Most people know the importance of installing carbon monoxide detectors in the home, but this advice bears repeating. Carbon monoxide (CO) is an invisible, odorless gas and it can kill.

Its deadly work can be through gradual exposure over time or a sudden, buildup of CO in a small, poorly ventilated room. Usually, defective combustion heating equipment is the source, although other potential causes can occur any time of year.

Just as important, be sure to test your CO detectors monthly to make sure they are still operational. Change the batteries every six months when you change the clocks for daylight savings time in early spring and late fall.

Remember that even hard-wired models have battery backups. Press the “test” button for two to three seconds. When the alarm beep sounds, release the button. If there is no beep, replace the batteries and test again. If it still doesn’t sound an alarm, replace the unit.

Radient Heating Installations, Central Massachusetts

Why radiant heating could make you love your bathroom

People who have lived in older houses have all experienced the mid-winter chill that comes from stepping barefoot on the cold floor of a bathroom during the middle of the night. Hot air rises and the hard tile floors can be the hardest spot to warm up during a January night.

That’s where radiant floor heating packs the biggest wallop. We install water pipes under the floorboards or tile floor that is connected to a boiler. The water carries the heat through the pipes and it heats up the floor itself. We recommend using it with hardwoods or ceramic tiles, as those materials will retain the heat.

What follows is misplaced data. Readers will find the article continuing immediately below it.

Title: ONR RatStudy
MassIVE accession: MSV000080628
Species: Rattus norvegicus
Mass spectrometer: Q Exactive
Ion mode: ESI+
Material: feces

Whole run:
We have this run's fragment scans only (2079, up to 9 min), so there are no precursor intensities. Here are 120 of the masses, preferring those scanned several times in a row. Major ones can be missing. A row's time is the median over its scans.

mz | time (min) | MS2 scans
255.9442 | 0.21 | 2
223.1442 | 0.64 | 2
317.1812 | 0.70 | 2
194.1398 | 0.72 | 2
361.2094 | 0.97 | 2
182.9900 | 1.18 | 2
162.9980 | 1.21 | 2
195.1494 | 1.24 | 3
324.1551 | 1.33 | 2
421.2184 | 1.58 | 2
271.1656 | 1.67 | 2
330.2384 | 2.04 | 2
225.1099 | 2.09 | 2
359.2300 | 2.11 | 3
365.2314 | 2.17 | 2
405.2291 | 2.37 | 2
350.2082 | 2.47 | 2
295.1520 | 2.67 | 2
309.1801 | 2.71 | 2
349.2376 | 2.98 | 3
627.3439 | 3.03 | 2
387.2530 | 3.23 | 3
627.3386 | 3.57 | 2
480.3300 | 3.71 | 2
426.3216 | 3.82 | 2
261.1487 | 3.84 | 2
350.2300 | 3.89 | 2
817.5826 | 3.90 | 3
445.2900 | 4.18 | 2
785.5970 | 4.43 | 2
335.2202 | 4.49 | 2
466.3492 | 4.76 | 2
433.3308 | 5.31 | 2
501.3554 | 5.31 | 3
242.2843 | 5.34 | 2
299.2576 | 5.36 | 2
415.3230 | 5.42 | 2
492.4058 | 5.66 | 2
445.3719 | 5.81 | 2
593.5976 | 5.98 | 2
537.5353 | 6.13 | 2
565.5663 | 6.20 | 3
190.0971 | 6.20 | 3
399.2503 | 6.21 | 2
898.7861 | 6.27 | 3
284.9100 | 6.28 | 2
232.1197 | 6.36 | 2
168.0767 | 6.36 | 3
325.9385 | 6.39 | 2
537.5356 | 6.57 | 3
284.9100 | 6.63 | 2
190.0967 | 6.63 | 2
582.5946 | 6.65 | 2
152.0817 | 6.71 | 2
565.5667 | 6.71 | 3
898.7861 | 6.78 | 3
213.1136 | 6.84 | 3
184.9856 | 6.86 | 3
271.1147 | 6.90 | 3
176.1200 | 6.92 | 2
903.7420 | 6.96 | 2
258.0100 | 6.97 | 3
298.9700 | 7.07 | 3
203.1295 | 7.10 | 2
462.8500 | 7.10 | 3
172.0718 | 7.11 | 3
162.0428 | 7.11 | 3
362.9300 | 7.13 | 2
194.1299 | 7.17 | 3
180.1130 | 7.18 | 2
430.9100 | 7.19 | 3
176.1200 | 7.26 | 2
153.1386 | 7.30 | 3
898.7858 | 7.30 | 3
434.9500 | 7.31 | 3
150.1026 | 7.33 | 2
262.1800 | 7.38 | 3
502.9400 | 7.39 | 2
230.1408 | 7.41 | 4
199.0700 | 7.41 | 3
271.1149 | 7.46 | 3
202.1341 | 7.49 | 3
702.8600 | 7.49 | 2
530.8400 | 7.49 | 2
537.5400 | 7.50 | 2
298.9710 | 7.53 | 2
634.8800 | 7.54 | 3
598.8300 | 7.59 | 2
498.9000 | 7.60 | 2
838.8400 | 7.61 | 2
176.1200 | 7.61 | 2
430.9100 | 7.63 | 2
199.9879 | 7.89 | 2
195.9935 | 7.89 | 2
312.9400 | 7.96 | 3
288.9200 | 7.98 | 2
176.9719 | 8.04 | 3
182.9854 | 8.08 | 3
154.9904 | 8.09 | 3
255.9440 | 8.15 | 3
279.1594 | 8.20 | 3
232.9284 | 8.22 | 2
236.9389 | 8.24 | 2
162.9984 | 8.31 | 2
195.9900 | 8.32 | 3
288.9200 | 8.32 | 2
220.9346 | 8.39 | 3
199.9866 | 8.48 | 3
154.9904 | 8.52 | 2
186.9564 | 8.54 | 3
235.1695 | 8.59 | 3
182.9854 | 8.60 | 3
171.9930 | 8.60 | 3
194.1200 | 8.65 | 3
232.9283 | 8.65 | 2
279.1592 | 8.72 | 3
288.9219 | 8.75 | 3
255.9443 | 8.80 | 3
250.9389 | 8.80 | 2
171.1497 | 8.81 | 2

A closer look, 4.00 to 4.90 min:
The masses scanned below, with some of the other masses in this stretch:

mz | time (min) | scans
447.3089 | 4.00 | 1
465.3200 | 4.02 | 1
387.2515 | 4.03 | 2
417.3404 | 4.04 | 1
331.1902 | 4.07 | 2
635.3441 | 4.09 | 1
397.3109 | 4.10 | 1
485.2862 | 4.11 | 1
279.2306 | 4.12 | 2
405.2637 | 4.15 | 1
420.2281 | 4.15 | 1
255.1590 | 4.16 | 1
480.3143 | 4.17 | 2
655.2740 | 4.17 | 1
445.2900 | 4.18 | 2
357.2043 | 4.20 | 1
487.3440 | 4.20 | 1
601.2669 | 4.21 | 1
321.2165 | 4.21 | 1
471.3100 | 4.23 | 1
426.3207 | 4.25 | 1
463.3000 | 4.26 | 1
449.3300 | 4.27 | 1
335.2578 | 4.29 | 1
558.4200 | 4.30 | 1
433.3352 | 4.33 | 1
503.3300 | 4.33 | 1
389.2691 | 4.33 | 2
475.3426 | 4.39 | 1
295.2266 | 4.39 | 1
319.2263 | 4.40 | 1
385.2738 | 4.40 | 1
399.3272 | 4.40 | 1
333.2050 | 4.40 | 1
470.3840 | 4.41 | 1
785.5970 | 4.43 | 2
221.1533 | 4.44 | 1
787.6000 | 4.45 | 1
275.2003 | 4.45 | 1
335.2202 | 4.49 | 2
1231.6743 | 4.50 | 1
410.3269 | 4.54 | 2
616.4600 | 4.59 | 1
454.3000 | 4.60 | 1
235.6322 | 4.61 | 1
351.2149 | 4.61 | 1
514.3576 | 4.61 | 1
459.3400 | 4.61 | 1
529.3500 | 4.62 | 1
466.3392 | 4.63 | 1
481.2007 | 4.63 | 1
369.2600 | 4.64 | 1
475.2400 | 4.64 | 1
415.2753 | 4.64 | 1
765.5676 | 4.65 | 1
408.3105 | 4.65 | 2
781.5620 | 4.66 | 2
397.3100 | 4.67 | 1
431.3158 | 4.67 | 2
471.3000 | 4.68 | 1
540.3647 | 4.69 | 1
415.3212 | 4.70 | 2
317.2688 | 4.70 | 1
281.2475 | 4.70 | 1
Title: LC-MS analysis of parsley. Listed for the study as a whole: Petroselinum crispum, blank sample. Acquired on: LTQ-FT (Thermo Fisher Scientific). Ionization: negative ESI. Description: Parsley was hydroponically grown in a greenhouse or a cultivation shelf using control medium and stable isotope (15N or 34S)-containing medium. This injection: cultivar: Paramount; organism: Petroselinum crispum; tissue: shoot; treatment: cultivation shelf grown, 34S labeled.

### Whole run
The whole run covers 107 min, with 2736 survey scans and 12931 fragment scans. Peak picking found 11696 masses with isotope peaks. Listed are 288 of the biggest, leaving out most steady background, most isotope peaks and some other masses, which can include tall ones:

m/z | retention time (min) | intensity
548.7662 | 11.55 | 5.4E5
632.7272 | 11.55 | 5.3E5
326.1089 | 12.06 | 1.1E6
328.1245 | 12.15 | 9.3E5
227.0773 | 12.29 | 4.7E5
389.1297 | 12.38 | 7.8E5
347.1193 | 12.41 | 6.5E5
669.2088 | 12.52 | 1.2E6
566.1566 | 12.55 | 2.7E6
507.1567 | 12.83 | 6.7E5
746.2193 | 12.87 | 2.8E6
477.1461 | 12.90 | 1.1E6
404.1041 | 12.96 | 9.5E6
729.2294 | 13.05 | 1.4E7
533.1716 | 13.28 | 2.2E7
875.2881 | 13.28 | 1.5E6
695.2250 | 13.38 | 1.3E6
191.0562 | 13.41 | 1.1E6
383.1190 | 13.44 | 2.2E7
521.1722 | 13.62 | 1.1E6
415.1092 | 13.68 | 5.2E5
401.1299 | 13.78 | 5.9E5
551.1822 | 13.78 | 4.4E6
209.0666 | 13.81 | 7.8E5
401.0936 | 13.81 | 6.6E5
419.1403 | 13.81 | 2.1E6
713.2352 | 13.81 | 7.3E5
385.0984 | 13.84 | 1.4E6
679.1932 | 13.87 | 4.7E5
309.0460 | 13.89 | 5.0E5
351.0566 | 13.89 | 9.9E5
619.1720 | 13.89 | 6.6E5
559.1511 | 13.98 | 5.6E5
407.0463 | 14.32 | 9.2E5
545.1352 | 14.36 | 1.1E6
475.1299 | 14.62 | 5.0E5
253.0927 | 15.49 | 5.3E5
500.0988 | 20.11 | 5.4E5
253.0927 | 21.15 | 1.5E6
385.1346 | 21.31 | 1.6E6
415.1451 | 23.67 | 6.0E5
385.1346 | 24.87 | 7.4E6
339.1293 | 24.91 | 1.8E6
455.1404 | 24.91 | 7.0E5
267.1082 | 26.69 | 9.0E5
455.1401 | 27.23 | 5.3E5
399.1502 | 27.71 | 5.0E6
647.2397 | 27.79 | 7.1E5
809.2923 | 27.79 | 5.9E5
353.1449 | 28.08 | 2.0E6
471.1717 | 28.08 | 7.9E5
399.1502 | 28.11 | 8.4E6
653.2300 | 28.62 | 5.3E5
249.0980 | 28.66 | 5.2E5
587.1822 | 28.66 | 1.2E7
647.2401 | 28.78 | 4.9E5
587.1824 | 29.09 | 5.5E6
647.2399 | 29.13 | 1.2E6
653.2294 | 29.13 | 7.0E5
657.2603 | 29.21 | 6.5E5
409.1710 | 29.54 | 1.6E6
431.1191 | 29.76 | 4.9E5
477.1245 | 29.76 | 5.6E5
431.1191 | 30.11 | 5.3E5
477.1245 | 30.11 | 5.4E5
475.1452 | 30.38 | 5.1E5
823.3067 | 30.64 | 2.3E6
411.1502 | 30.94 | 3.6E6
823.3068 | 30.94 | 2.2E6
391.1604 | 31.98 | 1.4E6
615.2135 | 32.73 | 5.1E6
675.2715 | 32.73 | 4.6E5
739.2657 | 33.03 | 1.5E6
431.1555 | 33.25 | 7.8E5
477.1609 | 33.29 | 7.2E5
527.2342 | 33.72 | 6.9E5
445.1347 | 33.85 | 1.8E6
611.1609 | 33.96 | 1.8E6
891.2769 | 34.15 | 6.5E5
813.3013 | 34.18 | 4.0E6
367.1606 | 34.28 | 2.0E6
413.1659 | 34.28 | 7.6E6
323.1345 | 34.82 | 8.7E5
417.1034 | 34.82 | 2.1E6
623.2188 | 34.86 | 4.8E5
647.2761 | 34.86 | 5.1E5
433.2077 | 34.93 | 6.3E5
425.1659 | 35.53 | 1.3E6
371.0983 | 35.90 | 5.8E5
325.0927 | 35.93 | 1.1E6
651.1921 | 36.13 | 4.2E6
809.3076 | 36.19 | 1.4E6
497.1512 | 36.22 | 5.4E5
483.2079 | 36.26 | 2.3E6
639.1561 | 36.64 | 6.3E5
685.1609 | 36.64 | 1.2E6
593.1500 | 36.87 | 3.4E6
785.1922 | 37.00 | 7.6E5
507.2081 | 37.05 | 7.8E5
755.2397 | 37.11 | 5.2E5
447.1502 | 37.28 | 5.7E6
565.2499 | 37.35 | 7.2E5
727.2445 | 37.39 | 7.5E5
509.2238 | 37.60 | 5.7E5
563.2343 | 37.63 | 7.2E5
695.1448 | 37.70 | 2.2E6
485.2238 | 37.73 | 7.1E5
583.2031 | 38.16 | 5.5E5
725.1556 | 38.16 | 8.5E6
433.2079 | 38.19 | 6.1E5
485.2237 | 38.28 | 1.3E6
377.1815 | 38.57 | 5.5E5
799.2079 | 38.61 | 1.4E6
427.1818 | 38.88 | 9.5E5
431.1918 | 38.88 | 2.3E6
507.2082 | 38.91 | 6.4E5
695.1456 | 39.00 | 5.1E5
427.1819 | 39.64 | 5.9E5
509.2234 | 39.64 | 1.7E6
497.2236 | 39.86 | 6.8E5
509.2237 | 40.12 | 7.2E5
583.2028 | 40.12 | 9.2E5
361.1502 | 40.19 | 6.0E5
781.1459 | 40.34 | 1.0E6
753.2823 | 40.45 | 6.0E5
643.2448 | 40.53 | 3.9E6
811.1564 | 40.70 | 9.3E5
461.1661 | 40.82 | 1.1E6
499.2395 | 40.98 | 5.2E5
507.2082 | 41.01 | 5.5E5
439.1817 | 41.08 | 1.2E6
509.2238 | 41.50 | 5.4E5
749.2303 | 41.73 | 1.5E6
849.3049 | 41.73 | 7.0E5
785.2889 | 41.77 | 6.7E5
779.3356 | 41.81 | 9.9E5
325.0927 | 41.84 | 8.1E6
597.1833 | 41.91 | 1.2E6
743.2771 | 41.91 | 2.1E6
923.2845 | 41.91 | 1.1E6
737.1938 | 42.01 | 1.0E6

The beauty of the system is that the heat stays low where people need it the most, as opposed to other heating systems that mostly heat the air. Unlike other heating systems, there’s no hot stove or radiator that could burn a person, and people with allergies don’t have to worry about pollen or other allergens being distributed into the air.

Radiant floor heating can be installed in any room, but it’s much more economical to place it in new homes and expansions, as opposes to tearing up floors to retrofit existing rooms. Any covering that insulates the floor, such as a thick carpet, would lower the efficiency of the heating system, so floor options are limited.

But if you’ve taken one too many steps on cold tiles, or found yourself huddling close to the stove, consider the heating system that tackles your heating needs from the bottom up.

Wilson Brother Green Heating Solutions

Should I turn my heat off during the day?

Saving on energy costs is a serious concern, especially in the winter.  Even though the cost of oil is lower than in the recent past, it always makes sense to save money on the fuel we use to heat our homes.  I am often asked about the value of turning the heat down, only to have to turn it up again.  People wonder if this wastes more energy than it saves, making the furnace or boiler work harder.